Friday, July 11, 2014

Lessons from Disneyland and Death

Last month, my family experienced the wonderful gift of going to Disneyland.

It was my first time as well as my 3, 6, and 9-year old kiddos. 

Three days at Disneyland, a day at Lego land and 2 days at Venice and Newport beaches were absolutely amazing. 

Here are some of my favorite pics:

It really was magical....

Especially when you're a mama of little girls and an unabashed lover of princesses...

And mermaids...

Especially, the ocean...

Where my heart lies...

Watching my children giddy as they meet every Disney character, conquer every ride...

Build every Lego known to man...

All with the gift of family by our side...

And then, 10 days after we came home, we were launched into a horrible dream as we learned that my father-in-law was in the hospital, unexpectedly fighting for his life.  A battle that was not meant to be.  And within hours, he was gone.  Grandpa Mike had gone to Heaven too early, too soon.

And so, I remember the lesson he taught me...

Anyone who knows me, knows that I'm deathly afraid of heights.  It's not a weird thing.  Lots of people don't like climbing up ladders, looking over ledges or zooming their faces off on roller coasters.

So, when we arrived at Disney, I was completely prepared to ride lots of sweet, tame rides with my 3-year old princess, while my older two daredevils went with their thrill-seeking daddy and fearless cousins, aunt and uncle up and down lots of insane rides.  It was never on my radar to join them..ever.

Until the morning of the first park day, my husband said, "I know that you're afraid...but I want our children to see you doing something that they know you're afraid of...and that you choose to do anyway."  Essentially, he wanted me to punch fear in the throat and to go for it.  He wanted me to embrace my 2014 mantra, "Fuck fear." To which my initial reaction was fuck that.  Have you seen the "Scream" roller coaster and those fucking water rides that go through the dark and launch your ass down stream?

And so, I reluctantly said yes.  And I'll never forget it.  I was walking with my father-in-law, Mike to the roller coaster and I was really, really scared.  I know it seems ridiculous, but I was petrified.  And because he'd grown up in California and ridden virtually every ride in the park multiple times, I asked, "Am I gonna die?"  To which he replied, "No you're not gonna die, you're gonna live...and you know what, you'll probably wanna go back on it again.  Just watch Kate (6)...if she can do it, well..." And the conversation ended with a big smile on his face.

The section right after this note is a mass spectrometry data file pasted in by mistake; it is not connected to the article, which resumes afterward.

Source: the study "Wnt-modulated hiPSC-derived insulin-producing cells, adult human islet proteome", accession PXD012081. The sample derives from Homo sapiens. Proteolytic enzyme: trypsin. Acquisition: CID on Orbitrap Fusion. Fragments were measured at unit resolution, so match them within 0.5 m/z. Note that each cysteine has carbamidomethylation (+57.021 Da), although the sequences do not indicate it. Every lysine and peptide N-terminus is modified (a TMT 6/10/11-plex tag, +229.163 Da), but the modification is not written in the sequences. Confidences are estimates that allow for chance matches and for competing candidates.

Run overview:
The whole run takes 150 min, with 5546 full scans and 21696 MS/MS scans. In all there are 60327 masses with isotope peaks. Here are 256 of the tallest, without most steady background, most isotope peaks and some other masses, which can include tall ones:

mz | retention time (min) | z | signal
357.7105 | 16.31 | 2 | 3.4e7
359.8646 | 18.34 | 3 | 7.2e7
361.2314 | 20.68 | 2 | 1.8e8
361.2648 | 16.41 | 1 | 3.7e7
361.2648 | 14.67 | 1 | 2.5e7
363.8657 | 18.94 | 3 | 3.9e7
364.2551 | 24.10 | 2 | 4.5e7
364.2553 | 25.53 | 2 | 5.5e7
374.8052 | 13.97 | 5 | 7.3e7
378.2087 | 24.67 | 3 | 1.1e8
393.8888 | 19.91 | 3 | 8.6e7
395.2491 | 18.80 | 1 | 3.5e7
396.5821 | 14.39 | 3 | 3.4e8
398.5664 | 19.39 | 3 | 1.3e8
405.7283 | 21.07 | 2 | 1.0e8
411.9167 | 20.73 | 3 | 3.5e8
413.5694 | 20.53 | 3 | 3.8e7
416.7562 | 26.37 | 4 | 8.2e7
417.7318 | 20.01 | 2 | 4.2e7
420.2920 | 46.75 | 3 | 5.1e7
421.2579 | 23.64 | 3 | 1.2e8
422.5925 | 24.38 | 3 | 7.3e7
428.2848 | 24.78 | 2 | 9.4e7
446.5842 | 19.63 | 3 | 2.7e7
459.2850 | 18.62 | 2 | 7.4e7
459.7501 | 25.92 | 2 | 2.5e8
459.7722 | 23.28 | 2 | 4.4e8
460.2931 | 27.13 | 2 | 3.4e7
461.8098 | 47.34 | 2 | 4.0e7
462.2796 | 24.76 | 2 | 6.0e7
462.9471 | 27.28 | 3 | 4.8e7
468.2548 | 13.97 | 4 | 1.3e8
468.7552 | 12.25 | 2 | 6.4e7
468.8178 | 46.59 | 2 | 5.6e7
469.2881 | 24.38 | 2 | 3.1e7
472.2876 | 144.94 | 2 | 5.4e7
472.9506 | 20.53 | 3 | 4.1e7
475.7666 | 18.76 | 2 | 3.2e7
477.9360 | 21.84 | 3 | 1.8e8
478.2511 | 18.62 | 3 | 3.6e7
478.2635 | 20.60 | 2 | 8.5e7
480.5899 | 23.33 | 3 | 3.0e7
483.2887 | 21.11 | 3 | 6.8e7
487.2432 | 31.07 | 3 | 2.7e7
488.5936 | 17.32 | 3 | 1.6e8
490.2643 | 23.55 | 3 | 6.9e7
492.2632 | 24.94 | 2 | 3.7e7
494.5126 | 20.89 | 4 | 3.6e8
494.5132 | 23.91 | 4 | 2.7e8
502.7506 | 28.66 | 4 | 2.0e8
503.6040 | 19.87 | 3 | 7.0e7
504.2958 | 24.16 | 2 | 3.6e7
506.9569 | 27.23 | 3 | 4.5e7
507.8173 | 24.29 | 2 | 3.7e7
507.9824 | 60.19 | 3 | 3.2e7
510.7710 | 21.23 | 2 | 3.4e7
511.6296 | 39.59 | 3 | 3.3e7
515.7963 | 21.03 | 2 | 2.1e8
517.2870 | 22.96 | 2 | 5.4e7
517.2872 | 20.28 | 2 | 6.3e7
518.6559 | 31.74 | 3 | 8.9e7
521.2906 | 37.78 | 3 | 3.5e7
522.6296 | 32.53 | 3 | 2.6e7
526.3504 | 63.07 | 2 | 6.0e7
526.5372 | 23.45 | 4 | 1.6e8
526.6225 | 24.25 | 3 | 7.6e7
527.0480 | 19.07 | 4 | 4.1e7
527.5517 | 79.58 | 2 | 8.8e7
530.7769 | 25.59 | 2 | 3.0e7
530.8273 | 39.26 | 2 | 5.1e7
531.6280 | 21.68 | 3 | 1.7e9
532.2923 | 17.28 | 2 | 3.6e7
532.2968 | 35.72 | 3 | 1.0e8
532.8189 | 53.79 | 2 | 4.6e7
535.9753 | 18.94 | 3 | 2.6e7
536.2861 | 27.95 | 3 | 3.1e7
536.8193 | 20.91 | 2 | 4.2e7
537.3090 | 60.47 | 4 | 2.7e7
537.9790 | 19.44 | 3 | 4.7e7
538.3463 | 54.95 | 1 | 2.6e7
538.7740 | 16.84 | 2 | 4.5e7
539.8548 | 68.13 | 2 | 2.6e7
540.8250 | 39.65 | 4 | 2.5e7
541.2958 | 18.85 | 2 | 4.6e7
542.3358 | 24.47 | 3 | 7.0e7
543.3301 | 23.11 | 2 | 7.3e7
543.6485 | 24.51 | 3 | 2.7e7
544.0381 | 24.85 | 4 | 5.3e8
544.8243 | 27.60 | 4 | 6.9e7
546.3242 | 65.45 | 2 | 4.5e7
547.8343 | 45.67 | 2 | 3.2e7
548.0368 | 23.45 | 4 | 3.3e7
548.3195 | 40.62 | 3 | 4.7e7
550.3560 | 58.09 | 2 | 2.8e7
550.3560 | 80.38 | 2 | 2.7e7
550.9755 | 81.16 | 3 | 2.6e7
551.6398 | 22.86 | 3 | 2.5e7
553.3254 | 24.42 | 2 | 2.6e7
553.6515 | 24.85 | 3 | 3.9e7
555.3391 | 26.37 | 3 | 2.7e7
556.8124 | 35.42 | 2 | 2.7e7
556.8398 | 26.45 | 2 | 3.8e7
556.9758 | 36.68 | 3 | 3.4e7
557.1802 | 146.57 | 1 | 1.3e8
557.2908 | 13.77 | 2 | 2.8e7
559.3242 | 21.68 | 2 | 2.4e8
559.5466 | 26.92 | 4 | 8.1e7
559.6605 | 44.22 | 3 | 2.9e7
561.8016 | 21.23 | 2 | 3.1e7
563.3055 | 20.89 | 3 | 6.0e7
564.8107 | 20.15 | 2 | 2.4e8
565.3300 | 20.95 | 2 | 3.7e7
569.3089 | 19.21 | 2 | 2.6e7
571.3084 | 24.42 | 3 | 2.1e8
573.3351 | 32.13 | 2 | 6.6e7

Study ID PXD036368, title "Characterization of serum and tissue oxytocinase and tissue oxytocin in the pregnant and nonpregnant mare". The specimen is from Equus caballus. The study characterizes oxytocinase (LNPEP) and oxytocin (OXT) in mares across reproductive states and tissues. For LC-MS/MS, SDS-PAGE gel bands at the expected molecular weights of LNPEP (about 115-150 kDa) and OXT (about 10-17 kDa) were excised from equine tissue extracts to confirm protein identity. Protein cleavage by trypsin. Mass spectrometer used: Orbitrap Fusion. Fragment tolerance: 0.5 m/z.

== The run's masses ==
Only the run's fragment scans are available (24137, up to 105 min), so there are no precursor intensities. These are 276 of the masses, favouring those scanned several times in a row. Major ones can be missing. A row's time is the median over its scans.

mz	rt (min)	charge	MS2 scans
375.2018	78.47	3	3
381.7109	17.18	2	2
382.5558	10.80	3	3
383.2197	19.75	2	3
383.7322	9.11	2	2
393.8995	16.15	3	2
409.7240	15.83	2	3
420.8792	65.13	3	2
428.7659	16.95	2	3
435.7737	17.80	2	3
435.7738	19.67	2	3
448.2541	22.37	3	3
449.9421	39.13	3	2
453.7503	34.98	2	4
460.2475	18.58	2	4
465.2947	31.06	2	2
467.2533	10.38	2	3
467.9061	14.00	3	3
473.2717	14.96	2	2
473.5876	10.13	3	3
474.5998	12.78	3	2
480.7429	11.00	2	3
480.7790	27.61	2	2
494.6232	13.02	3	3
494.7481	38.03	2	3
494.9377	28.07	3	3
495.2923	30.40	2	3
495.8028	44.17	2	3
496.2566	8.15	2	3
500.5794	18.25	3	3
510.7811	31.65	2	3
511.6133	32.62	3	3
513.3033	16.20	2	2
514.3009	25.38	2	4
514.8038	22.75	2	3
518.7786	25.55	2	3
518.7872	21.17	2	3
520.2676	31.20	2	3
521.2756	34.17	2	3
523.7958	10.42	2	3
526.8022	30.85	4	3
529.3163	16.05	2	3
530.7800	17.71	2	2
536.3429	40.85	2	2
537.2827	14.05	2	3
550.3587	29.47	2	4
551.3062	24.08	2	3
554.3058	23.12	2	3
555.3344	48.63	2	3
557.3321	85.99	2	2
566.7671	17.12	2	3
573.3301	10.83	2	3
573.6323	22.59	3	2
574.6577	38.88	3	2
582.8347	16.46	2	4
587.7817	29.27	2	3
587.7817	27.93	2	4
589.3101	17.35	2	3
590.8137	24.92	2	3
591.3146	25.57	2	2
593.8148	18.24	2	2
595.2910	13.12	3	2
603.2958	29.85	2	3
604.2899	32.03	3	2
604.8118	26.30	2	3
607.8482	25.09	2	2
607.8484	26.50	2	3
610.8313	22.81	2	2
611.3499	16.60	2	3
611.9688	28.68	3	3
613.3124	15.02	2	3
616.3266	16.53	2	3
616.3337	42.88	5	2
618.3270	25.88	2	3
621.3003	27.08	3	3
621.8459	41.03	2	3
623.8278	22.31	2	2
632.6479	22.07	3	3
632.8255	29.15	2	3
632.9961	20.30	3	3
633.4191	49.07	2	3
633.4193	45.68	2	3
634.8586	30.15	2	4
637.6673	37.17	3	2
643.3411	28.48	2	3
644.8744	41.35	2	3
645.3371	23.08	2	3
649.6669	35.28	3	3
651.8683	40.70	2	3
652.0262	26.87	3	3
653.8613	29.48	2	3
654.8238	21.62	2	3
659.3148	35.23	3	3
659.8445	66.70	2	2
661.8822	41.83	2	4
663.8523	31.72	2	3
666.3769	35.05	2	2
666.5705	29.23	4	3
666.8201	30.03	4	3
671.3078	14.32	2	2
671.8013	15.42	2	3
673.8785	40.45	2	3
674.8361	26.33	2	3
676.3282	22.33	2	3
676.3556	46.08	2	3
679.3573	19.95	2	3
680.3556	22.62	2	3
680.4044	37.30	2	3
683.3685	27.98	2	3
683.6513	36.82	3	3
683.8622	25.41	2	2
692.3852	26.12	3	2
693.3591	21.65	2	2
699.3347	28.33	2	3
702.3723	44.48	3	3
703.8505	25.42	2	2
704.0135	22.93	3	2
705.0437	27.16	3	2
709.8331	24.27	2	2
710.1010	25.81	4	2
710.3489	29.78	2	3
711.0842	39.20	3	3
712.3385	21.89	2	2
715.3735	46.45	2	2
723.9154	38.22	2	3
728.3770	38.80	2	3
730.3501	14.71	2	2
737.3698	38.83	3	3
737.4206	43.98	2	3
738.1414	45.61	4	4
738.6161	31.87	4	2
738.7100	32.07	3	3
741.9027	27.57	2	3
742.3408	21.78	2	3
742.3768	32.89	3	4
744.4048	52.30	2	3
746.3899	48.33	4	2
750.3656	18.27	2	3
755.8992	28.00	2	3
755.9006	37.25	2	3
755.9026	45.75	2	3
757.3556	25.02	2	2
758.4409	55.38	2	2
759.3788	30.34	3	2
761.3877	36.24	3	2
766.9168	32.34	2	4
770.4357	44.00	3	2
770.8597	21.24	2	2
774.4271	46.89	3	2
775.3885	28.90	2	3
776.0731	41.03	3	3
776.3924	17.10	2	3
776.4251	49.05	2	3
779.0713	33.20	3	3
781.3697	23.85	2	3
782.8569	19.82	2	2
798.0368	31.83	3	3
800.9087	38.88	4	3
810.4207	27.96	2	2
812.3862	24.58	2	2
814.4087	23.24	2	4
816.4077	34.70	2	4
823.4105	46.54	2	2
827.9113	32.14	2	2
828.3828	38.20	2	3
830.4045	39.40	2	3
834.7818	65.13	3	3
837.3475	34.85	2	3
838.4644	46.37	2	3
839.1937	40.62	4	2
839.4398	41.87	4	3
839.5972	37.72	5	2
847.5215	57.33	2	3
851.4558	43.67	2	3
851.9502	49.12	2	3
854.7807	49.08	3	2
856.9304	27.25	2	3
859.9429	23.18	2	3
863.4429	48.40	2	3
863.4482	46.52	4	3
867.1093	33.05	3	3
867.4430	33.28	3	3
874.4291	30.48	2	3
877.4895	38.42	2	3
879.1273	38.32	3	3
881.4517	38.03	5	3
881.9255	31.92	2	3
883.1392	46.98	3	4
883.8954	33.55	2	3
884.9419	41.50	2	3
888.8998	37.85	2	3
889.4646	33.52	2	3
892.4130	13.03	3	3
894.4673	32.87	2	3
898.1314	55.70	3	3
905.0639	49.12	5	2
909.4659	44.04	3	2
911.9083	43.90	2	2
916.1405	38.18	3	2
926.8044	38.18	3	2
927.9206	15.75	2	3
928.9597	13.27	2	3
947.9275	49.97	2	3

Standing in line, I thought I was going to hyperventilate.  I started to get tears in my eyes.  And then, my mother-in-law sat next to me and said, "Breathe and whatever you do, open your eyes. It's better that way.  Then, you don't miss anything, especially if this is your first and last time."

And well, I kept my eyes open for a portion of the time, but not nearly enough.  It was a fucking insane, make your stomach do flip flops, slap you in the ass and call you Susan ride and it rocked my world, but it was amazing.  Amazing to do something that I was so afraid of...prompted by my 60 plus-year old father-in-law and my 6-year old daughter.

And that is what stands father-in-law gave us the trip of a lifetime...a chance to make memories that in the end, will be the last ones of him that my children remember.  And he wanted all of us to go for the gusto, embrace it, ride the ride, do the thing that makes you afraid.

That's what life is about right?  It's magical.  It's scary.  It's unpredictable.  You're never fully prepared.  You don't know how you'll respond.  But, the test lies in going for it.  Because you never know when it's your last time to go around on the Ferris wheel.

What a life.  What a trip.  What a lesson.

Here's to living every moment, every day, always.

Wednesday, July 9, 2014

Ode to Kate on Your 7th Birthday

You woke up this morning and announced, "I'm seven and I want to go to the art museum!"

And just like that, we were off.

The truth is, it's been a hard week.  With Grandpa Mike's unexpected passing two days ago, it's been challenging to get into the spirit of celebrating.

But that's the amazing thing about all of your wonder with the present moment, you remind us of what it means to live.  You teach us that life is for the living and that really, when you stop and breathe it all in, there is so much to be grateful for.

And so, here you are forging your own path...

And there you are, with your crazy brother and sister splashing in the fountains.

And, opening your the top of your list, wise old owls and books.

And finally, getting ready to blow out your birthday candle.

As I write this, I still can't believe that you've turned seven years old and that in the fall, you'll be starting second grade, and that already, you're an amazing reader, writer, artist, re-purposer of all things that get into your hands, an incredible big and little sister, a kind friend, a beautiful singer and dancer, and a lover of every bird that God ever created.

Thank you for being my not-so little girl.  Thank you for letting me braid your hair every morning and for praying with me every night.  Thank you for liking dresses and roller coasters.  Thank you for reminding me when I'm afraid that all of us can do whatever we want, if we just decide that we're worth it.  Thank you for loving princesses and dirt and for knowing that sometimes it's okay to slug your brother and to apologize later.  Thank you for laughing and smiling and getting caught up in the little things.  Thank you for being slow and intentional.

Most of all, thank you for sharing your life with me and with the world.  We are all so much better for having you here.

The happiest of birthdays, Kate.  May your seventh year be more blessed than you can possibly imagine.

Love, Mama